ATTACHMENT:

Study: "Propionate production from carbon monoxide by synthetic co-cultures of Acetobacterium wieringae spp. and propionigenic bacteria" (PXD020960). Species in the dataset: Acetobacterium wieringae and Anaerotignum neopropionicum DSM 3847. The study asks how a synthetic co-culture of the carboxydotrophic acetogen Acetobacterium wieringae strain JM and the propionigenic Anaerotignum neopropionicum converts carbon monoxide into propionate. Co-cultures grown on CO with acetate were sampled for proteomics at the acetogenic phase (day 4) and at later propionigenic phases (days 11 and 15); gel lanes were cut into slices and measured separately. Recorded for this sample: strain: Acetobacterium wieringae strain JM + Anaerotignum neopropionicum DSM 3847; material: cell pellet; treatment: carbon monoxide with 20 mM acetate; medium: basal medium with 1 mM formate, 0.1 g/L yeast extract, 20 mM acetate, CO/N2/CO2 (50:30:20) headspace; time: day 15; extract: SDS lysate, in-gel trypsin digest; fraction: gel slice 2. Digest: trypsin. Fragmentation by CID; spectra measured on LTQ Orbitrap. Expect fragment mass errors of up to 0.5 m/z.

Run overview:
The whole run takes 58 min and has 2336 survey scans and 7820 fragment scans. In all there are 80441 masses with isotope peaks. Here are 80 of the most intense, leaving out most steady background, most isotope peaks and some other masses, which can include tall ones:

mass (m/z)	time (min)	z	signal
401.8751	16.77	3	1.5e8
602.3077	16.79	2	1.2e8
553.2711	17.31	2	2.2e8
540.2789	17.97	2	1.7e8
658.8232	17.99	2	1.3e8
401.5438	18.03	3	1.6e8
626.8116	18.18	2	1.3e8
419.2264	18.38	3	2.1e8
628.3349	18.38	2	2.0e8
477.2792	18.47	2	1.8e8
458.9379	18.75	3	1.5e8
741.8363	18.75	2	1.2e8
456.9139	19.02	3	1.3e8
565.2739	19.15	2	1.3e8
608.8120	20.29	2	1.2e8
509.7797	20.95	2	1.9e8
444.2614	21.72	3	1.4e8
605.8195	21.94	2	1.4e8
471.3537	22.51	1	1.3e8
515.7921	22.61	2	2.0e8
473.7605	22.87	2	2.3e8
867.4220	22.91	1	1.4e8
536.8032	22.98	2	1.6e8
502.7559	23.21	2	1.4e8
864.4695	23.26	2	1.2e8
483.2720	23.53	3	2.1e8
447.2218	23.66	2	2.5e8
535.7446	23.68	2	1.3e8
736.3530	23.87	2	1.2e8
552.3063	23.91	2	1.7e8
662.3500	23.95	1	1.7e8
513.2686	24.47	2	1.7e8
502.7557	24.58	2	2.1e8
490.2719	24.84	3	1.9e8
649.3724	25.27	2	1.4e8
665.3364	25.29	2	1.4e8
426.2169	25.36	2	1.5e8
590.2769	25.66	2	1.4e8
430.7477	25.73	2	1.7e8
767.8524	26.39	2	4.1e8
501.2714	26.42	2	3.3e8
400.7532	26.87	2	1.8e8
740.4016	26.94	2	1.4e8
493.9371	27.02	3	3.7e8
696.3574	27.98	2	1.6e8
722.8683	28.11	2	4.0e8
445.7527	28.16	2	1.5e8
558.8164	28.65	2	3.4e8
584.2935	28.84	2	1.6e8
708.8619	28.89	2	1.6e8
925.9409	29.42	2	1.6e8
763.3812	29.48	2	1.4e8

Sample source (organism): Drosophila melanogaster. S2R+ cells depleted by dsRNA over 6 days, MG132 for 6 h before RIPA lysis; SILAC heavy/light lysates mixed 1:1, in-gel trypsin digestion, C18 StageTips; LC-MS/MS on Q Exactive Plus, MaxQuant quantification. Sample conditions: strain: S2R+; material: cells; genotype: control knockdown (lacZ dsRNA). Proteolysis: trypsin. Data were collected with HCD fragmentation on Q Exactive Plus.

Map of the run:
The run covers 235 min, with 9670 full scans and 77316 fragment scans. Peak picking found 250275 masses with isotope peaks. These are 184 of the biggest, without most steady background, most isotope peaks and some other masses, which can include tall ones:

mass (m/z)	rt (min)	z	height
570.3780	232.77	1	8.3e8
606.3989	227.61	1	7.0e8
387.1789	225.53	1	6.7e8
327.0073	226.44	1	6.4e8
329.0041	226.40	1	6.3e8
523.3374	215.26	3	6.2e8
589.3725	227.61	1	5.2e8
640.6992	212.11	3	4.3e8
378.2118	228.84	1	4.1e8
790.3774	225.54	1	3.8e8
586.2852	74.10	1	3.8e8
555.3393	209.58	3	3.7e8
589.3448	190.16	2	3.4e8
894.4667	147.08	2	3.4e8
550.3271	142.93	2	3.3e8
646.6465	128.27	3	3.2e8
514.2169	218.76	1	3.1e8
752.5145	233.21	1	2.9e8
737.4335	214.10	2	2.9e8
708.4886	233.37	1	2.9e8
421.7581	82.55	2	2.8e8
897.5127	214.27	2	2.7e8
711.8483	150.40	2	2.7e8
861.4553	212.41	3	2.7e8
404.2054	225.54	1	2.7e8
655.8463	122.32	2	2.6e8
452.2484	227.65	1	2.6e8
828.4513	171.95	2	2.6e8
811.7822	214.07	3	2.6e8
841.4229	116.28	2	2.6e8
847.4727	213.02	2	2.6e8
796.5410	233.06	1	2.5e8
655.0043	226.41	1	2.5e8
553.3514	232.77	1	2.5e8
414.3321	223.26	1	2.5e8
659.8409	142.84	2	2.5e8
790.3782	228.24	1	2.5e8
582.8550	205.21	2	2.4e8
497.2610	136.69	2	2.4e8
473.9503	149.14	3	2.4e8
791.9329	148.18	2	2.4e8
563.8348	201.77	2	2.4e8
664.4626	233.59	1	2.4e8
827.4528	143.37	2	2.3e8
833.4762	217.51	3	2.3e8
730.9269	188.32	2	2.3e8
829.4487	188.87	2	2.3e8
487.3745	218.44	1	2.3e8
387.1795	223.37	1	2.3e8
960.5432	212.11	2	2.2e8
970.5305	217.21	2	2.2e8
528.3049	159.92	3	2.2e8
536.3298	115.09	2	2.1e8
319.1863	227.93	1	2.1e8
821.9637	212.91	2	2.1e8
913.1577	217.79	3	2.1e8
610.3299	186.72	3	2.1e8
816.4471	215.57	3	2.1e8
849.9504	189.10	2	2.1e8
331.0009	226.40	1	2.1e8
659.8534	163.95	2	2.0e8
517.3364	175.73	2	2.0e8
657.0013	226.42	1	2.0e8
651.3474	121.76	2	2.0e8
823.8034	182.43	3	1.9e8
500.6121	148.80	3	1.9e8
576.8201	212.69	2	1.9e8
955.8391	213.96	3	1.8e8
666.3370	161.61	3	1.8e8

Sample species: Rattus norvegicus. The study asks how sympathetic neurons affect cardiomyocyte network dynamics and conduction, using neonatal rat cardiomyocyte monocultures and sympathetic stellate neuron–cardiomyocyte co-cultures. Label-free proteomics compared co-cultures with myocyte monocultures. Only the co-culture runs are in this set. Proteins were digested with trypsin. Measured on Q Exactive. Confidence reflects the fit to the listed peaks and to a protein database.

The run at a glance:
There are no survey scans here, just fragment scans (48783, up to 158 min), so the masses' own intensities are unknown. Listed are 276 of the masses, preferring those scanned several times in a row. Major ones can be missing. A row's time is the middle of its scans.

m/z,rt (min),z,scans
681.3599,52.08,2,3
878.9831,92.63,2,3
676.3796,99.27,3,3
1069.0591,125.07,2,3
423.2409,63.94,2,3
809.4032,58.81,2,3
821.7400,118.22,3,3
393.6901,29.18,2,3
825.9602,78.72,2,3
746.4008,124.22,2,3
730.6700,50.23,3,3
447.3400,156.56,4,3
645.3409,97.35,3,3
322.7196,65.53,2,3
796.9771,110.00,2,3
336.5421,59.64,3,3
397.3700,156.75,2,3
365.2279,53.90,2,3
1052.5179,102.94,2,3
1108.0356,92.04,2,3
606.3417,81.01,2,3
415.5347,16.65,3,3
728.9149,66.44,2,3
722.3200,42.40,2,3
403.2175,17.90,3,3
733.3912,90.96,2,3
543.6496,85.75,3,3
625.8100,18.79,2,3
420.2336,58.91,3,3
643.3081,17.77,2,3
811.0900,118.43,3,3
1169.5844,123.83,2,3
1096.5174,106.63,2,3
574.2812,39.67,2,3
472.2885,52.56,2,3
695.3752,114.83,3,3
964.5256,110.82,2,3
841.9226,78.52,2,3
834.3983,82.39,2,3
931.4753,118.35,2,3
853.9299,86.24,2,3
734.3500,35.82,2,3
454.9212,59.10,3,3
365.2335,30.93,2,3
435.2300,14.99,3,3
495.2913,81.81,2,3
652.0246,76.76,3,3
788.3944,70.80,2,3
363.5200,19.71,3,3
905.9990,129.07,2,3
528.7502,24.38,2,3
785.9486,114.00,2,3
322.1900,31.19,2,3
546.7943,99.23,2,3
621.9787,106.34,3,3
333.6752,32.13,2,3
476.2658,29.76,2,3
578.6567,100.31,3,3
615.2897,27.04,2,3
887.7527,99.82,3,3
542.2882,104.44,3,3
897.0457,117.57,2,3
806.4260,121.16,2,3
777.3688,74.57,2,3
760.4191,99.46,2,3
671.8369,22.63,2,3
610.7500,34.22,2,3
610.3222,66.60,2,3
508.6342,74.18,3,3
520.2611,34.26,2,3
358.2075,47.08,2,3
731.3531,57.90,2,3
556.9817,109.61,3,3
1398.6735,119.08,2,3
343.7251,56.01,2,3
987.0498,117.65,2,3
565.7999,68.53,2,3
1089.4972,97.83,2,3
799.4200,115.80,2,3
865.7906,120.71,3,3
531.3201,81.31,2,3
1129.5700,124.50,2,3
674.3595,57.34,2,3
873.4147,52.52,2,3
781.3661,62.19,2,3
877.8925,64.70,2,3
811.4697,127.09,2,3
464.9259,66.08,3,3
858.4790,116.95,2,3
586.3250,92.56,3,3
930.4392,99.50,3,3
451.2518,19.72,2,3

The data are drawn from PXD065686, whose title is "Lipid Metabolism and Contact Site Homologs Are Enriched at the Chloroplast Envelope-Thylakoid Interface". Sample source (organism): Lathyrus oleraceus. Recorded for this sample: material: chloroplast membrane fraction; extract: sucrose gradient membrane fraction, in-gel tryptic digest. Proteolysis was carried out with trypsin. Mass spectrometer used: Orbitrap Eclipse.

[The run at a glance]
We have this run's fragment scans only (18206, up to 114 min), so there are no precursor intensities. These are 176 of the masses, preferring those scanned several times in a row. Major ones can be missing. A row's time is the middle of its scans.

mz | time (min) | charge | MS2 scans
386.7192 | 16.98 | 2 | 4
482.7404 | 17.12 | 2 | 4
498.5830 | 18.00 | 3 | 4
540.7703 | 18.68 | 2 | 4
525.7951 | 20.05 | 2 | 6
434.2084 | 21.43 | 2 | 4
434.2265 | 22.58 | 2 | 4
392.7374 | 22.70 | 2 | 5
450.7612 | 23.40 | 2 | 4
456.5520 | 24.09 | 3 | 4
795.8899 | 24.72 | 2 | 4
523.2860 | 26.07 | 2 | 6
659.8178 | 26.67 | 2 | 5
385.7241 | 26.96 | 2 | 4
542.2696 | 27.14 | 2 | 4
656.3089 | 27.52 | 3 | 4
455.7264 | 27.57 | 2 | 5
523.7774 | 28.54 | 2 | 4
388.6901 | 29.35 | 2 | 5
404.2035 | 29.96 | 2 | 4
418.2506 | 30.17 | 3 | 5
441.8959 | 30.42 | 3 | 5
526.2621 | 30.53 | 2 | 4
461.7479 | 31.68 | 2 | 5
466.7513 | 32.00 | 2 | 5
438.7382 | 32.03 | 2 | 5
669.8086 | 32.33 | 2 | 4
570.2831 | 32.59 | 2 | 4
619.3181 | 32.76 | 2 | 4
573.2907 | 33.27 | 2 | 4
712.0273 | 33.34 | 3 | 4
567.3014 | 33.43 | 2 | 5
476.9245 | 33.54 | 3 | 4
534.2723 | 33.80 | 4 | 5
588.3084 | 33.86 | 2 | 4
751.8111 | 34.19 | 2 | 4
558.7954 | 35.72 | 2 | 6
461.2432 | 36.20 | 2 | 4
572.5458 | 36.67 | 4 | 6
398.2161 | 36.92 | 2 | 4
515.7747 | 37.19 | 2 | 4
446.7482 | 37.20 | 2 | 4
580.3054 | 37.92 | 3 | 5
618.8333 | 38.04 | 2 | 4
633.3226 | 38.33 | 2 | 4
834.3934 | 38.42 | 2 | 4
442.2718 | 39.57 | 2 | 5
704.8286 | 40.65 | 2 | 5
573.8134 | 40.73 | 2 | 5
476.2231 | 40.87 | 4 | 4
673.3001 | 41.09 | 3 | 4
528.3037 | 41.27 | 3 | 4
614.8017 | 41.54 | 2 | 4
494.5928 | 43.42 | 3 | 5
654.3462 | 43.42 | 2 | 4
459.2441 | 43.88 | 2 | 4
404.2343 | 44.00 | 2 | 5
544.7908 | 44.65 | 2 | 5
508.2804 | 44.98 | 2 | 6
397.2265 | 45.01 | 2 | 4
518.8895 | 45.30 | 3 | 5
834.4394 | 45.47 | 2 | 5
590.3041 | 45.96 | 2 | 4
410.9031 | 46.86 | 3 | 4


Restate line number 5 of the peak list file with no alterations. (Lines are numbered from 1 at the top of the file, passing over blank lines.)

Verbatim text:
401.8751	16.77	3	1.5e8